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Use Linux Grep in Bash Script



Grep is a useful command in Linux to filter desired strings or values or to match string pattern.

Type: "man Grep" on Linux terminal window to dig more about Grep command.

Script below is a simple way on how Grep can be used on a script.

Script also shows and performs basic calculation to get desired number of days.

Ls command in Linux is to list directory contents.

If dealing with a large or huge data, Ls alone can't be a handy tool.

So "Ls" command combined with "Grep" can be a good handy tool.

For more complex scenario "RegEx" will come into play, but "RegEx" will be too much for a newbie.

So mileage may vary using "RegEx".

So it's better to start with Grep and get a hang of it and move to "RegEx" to gain more.

Script below, will list files on a directory.

All files on a directory which has a time stamp of yesterday's date from the current date.

xMinus variable can be adjusted or set, so if it is set to "2". It will list files which has a time stamp 2 days earlier from current date.


Here's the simple bash script:

================================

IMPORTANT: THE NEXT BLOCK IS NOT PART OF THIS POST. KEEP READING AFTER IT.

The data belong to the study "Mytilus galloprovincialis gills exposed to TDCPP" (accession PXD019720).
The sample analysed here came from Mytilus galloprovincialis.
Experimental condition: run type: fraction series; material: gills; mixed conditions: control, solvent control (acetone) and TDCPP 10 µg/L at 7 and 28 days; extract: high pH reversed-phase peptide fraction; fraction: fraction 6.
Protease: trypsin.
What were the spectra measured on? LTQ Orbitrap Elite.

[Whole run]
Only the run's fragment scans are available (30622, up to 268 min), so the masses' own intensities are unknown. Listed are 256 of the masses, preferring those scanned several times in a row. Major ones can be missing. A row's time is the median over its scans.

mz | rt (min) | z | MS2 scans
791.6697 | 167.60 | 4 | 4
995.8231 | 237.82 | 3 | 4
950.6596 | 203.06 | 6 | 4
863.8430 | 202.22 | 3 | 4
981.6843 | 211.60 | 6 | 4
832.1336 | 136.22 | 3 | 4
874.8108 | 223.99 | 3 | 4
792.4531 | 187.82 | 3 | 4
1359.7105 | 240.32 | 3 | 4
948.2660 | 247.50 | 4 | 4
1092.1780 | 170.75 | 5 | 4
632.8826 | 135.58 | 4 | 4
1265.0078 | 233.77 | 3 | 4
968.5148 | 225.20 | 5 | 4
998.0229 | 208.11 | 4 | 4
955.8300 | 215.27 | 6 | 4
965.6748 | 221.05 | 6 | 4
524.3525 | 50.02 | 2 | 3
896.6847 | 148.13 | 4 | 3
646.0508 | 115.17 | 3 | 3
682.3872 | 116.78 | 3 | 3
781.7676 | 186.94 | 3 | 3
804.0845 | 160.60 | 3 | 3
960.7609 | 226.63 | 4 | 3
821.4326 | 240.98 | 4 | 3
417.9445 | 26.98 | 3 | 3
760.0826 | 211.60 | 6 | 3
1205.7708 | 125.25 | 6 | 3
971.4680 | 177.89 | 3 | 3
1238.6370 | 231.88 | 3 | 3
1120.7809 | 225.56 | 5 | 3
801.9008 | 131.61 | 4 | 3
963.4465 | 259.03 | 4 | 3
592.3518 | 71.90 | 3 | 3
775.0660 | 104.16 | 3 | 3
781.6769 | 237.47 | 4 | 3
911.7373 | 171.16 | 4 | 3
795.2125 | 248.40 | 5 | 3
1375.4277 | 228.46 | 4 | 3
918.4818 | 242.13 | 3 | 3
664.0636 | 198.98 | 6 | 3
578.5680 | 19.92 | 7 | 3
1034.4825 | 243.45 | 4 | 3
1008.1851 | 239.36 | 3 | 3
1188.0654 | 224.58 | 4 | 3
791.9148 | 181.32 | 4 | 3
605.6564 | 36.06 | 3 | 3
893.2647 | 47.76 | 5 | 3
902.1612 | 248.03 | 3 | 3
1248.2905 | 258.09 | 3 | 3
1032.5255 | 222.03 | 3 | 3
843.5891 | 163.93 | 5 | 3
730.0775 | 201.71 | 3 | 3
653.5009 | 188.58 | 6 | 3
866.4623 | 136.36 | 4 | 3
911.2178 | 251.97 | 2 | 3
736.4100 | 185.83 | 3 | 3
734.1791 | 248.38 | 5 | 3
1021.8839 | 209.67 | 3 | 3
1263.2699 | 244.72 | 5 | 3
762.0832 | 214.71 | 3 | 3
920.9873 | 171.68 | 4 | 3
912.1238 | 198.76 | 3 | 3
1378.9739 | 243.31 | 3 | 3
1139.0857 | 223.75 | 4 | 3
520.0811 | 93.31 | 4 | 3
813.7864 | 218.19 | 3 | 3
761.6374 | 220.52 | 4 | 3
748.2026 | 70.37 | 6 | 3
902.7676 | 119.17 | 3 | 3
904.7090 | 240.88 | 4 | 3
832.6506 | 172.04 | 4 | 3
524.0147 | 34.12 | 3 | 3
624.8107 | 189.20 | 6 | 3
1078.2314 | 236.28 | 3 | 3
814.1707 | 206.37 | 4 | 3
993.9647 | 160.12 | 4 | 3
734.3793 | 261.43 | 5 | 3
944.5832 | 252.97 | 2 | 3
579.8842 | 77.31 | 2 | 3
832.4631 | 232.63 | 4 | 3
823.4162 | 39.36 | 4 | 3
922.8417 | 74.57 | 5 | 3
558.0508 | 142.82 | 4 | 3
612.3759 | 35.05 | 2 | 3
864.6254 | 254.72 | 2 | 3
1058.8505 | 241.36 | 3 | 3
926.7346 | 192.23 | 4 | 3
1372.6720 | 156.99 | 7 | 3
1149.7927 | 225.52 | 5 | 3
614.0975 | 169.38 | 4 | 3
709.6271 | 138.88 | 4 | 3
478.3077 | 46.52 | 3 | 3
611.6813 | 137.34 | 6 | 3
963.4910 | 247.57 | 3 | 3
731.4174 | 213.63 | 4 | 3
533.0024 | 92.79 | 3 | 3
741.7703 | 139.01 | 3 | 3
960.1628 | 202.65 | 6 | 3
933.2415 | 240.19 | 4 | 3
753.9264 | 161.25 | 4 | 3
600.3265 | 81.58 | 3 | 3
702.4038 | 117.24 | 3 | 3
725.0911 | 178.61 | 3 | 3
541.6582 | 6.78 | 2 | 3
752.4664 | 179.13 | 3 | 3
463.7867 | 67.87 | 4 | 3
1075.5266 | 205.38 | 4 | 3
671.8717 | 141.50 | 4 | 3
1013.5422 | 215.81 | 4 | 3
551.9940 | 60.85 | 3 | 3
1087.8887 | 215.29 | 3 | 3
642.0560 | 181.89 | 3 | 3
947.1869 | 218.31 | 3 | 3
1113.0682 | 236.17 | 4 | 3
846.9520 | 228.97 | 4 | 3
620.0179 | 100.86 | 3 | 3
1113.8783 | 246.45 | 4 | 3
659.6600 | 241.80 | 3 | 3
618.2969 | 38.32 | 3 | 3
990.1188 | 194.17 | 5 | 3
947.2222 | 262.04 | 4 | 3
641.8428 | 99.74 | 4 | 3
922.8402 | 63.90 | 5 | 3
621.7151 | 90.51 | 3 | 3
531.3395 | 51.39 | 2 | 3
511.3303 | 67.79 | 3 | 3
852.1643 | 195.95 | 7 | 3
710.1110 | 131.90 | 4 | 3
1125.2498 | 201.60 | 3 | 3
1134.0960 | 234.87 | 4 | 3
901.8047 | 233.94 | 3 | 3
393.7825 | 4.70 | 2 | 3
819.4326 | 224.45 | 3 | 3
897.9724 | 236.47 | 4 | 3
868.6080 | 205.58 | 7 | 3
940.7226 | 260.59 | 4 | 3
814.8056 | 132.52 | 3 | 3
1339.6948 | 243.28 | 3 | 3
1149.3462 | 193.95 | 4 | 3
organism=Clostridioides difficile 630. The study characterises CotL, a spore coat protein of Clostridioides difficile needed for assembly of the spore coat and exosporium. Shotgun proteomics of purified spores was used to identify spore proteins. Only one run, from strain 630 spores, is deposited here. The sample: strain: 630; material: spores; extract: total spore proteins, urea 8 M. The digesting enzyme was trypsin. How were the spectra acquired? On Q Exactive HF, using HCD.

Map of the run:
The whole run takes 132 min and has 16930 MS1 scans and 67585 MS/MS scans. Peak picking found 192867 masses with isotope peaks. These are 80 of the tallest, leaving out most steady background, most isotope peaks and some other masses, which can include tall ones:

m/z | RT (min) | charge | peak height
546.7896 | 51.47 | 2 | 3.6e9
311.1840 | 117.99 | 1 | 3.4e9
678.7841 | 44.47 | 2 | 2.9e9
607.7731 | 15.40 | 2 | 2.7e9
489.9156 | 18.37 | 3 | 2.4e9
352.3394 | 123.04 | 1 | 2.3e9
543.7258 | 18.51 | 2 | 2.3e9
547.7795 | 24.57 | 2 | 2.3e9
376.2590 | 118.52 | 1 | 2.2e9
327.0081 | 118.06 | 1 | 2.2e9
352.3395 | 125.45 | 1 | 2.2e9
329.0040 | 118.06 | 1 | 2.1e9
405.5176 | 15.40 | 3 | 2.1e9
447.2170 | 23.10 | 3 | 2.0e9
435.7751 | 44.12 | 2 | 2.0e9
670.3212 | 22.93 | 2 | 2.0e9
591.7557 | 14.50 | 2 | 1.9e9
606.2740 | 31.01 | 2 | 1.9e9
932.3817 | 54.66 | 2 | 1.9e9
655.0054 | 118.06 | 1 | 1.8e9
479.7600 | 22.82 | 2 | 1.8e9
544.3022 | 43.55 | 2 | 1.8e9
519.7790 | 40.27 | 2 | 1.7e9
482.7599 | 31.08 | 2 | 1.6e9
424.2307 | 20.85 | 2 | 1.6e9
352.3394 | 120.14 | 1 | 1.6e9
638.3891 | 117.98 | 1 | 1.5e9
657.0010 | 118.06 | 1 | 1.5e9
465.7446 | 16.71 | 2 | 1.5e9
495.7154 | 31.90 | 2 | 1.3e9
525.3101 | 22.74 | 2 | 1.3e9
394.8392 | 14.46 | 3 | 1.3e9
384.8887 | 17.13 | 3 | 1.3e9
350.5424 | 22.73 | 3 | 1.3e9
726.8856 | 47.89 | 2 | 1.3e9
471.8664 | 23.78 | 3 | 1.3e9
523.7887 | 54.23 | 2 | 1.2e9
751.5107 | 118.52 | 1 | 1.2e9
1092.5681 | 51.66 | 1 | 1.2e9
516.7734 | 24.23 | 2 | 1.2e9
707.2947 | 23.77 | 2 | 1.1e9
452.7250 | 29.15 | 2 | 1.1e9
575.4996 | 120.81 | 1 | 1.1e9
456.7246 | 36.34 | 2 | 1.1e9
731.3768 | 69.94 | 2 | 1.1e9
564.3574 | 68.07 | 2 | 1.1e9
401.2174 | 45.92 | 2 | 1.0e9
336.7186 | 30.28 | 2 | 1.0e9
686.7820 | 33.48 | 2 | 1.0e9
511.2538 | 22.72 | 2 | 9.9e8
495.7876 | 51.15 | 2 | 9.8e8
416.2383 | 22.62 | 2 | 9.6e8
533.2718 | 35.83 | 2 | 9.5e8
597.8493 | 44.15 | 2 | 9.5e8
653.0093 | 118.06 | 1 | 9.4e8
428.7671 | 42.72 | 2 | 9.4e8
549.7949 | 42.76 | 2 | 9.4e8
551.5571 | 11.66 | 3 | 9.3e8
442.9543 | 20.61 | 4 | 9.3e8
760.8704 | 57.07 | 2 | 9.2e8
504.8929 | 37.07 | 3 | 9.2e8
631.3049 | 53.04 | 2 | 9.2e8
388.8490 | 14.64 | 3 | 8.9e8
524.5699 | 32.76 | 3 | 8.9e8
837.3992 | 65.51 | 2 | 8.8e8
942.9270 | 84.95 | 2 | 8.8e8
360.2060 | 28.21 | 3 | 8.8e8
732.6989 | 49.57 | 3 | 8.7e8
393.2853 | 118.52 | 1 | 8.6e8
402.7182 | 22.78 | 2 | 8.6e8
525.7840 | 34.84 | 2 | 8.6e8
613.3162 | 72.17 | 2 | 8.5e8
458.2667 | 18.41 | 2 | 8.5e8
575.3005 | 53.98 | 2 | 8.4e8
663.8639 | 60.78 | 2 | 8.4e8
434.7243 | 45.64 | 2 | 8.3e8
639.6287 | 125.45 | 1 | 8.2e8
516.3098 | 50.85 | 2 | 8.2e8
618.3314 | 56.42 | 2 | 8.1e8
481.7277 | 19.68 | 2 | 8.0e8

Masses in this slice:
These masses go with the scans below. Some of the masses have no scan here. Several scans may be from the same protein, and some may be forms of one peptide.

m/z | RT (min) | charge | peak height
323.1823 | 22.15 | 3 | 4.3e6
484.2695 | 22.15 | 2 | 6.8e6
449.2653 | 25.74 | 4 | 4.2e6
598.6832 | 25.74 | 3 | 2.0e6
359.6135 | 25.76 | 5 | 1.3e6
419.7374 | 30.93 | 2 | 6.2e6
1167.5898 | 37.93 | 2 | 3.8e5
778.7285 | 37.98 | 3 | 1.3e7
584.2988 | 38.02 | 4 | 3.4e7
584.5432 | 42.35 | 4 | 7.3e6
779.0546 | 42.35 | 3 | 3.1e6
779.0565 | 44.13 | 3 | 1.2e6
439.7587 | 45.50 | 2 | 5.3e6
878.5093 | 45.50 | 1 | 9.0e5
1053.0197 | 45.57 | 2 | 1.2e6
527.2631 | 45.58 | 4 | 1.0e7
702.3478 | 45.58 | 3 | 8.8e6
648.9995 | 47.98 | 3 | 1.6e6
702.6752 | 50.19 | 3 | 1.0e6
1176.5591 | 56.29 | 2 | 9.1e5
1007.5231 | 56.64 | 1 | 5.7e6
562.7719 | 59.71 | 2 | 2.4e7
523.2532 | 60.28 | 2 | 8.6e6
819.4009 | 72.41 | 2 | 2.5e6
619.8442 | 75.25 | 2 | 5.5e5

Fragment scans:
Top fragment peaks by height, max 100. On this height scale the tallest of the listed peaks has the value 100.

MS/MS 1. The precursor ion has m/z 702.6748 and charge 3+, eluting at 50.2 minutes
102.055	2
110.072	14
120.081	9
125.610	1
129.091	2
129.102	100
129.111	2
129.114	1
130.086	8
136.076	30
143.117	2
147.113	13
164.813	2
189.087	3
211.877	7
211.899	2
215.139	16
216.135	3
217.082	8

#!/bin/sh

getDate="$(date +"%d")"

getMonth="$(date +"%b")"

#Will display the date and month; result of above commands

echo $getDate

echo $getMonth

xMinus=1

# $((calculation variables)) surround the arithmetic operation with $((calculate here))

# 10# tell bash to treat the variable as numeric

# since value of xMinus is set to 1 will get yesterday's date from today's date

$xbackupDate=$((10#$getDate-10#$xMinus))

if [ "$getDate" -le "9" ]; then

#space is the trick here

#Linux will have single space in between Month and Day if the date is less than 9

xDgrep="$getMonth  $xbackupDate"

elif [ "$getDate" -ge "10" ]; then

#Linux will have two spaces in between Month and Day if the date is greater than 9

xDgrep="$getMonth $xbackupDate"

fi

for f in $(ls -l /home/mybackupFiles/NASBak | grep "$xDgrep" )

do

# redirect read files

echo $f >> "xFiles.txt"

# or do a cp command to copy files or whatever process desired

done



To dig more about Linux "Grep", this one is a great site:
http://www.cyberciti.biz/faq/howto-use-grep-command-in-linux-unix/


Cheers till next time!!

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